With your tripod and VR head now leveled, you can mount the camera onto the Nodal Ninja and connect the shutter release cable. (Note: Although I won’t get into the details of calibrating the VR head in this article, this PDF provides setup instructions).


Click & drag your cursor to get the full experience. 360 Photo of Scarborough Bluffs, Toronto by Dave Fitzsimmons.

Camera Settings

Now that all of the equipment is set up, you are ready to shoot the 360 photo. Because 360s are multiple photos stitched together, it is crucial that all of the camera settings remain exactly the same from shot to shot; otherwise, the photos won’t blend seamlessly. For this reason, you must shoot 360 photos with all of the camera settings in manual mode.

Focus: When you are setting up the lens ring that comes with the Nodal Ninja, you will be taping the focus ring in place (set to focus about 1 meter away) before locking the ring in place on the lens. Therefore, your focus is already set and the camera should be switched to manual so that it isn’t trying to autofocus as you shoot (details about this can be found in the Nodal Ninja setup instructions PDF ).

Aperture: I suggest always shooting 360 photos at an aperture of f/8. This creates a sharp image from foreground to background (which is desirable for 360 photos) and provides the best quality.

White Balance: You don’t want the white balance changing from shot to shot as you rotate the camera, so don’t use any auto WB settings. The best option is to set your white balance manually using the degrees Kelvin (K) option. For most exterior photos, setting the white balance to around 5000-5600 K will get you in the right area. Increasing the number will make the photo warmer; decreasing the number will make it cooler.

Shutter Speed: Since the aperture is going to stay at f/8, you want to only adjust the shutter speed to set the exposure. Ambient light is all that will be used for 360 photos—no flash, since you want the lighting to remain exactly the same from shot to shot. Shutter speed controls the exposure for ambient light, so this is the only adjustment required to set the exposure. When you think you have the correct exposure, shoot test shots all the way around in a circle in each VR head position and make sure that exposure works for all shots. Adjust the shutter speed if needed to set the best average exposure for all positions.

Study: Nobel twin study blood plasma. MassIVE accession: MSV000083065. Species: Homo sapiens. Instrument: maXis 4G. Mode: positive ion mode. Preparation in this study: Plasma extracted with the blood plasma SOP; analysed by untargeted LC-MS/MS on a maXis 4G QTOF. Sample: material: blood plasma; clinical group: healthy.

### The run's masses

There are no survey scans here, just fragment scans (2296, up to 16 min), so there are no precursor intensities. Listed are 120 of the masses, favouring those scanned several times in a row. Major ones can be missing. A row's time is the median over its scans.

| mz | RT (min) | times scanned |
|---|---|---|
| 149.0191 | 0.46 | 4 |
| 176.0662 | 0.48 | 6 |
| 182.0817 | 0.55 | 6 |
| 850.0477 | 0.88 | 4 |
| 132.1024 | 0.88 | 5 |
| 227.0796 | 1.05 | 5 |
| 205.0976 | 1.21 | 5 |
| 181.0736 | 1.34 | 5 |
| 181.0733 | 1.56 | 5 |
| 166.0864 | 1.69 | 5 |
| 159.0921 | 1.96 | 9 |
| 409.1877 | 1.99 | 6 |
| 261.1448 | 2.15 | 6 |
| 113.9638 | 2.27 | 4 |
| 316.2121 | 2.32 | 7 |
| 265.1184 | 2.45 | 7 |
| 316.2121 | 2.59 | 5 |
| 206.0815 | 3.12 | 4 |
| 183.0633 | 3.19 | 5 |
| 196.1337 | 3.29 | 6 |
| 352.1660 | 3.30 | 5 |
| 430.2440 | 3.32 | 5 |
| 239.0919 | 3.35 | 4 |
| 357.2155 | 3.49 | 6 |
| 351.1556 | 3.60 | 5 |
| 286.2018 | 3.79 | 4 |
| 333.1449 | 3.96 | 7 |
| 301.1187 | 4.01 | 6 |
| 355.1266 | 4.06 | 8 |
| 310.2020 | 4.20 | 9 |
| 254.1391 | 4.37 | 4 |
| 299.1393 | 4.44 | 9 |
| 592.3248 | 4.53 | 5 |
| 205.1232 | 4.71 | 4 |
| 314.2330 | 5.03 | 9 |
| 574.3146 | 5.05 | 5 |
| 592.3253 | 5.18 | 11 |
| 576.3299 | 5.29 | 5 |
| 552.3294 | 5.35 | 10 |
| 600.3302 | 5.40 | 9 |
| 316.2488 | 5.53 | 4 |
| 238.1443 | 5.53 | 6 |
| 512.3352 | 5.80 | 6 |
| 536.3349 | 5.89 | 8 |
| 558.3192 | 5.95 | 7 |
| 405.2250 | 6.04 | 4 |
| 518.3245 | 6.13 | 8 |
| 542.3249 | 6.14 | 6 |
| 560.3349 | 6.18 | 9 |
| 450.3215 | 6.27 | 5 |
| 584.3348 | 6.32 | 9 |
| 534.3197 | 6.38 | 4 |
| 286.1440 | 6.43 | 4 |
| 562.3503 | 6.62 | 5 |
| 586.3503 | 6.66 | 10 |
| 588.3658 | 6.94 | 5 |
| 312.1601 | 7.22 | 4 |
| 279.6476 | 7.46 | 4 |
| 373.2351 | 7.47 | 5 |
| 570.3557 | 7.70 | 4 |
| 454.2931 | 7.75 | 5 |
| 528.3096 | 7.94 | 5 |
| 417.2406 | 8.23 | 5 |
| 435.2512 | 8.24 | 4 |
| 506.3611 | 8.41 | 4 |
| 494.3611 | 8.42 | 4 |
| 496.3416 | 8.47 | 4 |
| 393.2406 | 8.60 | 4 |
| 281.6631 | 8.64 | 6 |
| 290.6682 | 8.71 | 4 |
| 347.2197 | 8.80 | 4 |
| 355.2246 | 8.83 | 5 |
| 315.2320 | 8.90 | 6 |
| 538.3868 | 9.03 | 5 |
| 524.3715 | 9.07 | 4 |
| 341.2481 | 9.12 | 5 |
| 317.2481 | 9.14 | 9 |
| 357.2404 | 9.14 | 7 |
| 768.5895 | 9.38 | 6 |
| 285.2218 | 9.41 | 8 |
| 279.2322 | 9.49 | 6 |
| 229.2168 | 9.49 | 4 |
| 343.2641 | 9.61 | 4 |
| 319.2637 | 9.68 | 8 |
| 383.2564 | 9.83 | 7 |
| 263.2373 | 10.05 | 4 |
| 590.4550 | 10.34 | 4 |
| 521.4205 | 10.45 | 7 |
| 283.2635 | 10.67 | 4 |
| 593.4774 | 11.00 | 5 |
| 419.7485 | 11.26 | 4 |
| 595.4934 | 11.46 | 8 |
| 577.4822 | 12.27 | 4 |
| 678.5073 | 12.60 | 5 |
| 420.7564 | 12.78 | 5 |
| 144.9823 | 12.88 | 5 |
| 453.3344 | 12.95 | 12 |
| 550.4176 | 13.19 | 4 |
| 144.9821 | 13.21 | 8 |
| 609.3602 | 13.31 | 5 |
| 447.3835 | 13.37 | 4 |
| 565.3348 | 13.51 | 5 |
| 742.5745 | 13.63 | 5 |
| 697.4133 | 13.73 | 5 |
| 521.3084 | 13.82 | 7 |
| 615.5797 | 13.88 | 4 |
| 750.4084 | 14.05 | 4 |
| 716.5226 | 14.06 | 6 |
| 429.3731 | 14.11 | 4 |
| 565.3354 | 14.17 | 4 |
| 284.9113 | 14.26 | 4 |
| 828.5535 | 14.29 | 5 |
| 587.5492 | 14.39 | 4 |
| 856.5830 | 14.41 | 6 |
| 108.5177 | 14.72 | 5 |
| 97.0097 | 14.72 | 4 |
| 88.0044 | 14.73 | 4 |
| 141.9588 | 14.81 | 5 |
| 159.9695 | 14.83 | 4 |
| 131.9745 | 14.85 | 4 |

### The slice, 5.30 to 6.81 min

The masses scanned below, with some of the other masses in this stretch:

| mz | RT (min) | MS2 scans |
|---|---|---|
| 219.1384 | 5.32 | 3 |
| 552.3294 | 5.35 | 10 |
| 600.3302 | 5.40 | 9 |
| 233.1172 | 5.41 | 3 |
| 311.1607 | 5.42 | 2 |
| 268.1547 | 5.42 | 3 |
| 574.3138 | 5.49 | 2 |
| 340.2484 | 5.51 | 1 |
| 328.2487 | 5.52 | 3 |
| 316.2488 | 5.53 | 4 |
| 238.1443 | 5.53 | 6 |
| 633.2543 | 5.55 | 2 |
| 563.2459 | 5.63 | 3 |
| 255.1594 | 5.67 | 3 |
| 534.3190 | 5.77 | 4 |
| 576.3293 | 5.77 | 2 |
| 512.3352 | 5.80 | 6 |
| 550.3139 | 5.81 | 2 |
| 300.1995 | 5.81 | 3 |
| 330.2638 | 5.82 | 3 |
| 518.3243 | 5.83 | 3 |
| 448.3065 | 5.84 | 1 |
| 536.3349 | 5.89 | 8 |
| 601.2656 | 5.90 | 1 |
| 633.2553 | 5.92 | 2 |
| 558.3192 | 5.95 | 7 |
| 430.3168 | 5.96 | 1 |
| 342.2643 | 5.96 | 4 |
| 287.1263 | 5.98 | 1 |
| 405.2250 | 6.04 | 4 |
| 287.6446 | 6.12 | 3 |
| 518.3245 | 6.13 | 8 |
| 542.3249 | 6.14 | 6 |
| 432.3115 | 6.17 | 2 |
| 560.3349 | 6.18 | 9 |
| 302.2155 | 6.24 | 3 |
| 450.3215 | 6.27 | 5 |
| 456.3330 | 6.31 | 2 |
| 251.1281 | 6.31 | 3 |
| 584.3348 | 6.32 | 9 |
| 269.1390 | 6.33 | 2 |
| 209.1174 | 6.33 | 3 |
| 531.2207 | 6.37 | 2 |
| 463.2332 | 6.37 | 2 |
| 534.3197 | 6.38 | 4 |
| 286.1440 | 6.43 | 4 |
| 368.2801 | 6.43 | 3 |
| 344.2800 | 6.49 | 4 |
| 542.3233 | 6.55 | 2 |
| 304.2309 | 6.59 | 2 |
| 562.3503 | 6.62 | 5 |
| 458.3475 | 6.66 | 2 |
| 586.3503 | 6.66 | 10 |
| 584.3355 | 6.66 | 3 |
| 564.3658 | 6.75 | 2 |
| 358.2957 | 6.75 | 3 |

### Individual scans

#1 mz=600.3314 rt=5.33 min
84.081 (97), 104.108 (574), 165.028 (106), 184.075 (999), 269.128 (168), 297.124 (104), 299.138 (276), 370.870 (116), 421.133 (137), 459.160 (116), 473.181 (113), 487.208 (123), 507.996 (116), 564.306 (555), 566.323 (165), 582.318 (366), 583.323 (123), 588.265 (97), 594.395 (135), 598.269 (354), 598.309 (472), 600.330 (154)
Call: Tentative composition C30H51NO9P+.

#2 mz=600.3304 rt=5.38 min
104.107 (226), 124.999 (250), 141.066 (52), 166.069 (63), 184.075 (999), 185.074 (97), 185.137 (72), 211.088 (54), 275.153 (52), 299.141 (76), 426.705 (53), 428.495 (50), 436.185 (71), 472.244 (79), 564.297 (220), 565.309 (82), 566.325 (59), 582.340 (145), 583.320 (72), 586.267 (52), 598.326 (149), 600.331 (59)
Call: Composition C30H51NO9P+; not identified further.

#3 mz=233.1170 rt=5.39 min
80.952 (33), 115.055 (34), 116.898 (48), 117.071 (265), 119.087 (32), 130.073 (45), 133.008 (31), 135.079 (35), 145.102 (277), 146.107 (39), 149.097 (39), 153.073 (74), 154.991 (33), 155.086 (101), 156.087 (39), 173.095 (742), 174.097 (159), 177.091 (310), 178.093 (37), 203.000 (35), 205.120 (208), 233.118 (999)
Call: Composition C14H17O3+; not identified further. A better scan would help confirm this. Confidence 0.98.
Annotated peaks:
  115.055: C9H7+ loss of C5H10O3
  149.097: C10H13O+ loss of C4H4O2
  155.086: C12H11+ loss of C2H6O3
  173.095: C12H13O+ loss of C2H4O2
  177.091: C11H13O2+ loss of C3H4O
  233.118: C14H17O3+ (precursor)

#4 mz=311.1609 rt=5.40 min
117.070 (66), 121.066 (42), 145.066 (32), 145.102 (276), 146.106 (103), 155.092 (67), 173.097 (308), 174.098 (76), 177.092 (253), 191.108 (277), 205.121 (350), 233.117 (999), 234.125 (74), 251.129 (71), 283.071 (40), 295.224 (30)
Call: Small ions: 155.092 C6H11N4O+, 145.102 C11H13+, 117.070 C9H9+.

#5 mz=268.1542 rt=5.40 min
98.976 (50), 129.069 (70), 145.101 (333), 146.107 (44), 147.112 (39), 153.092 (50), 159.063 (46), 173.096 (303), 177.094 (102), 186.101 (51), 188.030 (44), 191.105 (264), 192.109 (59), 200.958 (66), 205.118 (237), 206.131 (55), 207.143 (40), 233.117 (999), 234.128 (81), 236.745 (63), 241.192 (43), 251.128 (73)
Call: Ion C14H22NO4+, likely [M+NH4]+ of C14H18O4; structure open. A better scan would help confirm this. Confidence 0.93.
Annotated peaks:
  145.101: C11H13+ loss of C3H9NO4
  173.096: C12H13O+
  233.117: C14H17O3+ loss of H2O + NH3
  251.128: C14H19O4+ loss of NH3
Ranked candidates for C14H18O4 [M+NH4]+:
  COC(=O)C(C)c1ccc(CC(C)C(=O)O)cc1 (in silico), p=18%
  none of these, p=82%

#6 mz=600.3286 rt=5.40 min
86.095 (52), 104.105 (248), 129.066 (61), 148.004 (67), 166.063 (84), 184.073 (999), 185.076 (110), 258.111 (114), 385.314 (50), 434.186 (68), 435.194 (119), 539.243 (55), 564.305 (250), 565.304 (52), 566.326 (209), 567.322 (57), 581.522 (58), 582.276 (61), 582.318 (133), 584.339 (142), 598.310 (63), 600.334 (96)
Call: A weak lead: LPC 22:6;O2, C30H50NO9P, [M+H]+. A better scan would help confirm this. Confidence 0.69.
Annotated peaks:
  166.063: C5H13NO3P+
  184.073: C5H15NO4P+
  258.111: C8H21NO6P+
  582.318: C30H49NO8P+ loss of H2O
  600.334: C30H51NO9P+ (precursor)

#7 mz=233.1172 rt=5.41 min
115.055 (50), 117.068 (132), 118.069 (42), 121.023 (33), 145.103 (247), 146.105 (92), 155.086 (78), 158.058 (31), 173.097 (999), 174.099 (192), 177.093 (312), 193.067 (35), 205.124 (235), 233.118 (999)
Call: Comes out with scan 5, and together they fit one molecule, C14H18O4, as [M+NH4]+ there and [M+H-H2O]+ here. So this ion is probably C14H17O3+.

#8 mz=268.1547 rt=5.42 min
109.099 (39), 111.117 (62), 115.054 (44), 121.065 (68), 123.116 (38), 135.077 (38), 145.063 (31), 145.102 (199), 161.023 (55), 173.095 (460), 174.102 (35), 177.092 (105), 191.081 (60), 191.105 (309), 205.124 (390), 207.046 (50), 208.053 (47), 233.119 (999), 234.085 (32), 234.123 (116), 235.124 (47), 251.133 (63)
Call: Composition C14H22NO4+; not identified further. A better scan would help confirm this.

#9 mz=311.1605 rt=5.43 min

Shooting

Now that the camera settings are all locked in, you are ready to take the photos. As you rotate the Nodal Ninja VR head, you will feel it click into positions every 90° as you rotate in a circle. These are the positions at which you will take the photos. Using the Nodal Ninja VR head with the Sigma 8mm fisheye lens, you need to take 4 photos in total (at 0°, 90°, 180° and 270°) in order to complete a 360° image. So start at 0° and take the first shot using the cable release. Then gently rotate to 90°, allow the camera to settle and take the second photo. Rotate again to 180° and take the third photo. Finally, rotate to the last position at 270° and take the last shot.

Pro tip: always rotate the VR head clockwise as you are shooting, never counterclockwise. Rotating the head counterclockwise can actually unscrew the VR head and cause possible misalignment.

This is what the stitched JPEG image looks like out of PTGui.

How do you stitch a 360 photo?

After the shooting is complete, you now move into the realm of post-processing. The photos need to be stitched into a seamless panoramic image. This is done using specialized software, such as PTGui.

PTGui interface

PTGui is an easy-to-use program that does an exceptional job of stitching 360 photos. You simply click “1. Load images…” and import your 4 photos. Then click “2. Align images…” and the software will automatically stitch and align your photos. Then click “3. Create panorama…” to export the JPEG file.

Now that you have exported a stitched panoramic JPEG image, the next step is to turn it into a 360° virtual tour. The program I recommend for this is Pano2VR by Garden Gnome Software. Pano2VR allows you to export your 360 file in different formats, such as HTML5 (for mobile/tablet gyroscopic support), Flash, and QuickTimeVR depending on your needs. Pano2VR offers video tutorials for a more detailed explanation of how to use the software.

With these steps done, you now have a full-functioning virtual tour ready to embed wherever you like! Remember, 360 photography requires extra care and attention to detail, so don’t rush it. Take your time and create some awesome images!

If you have any questions for Dave about 360 photography, leave them in the comments section below.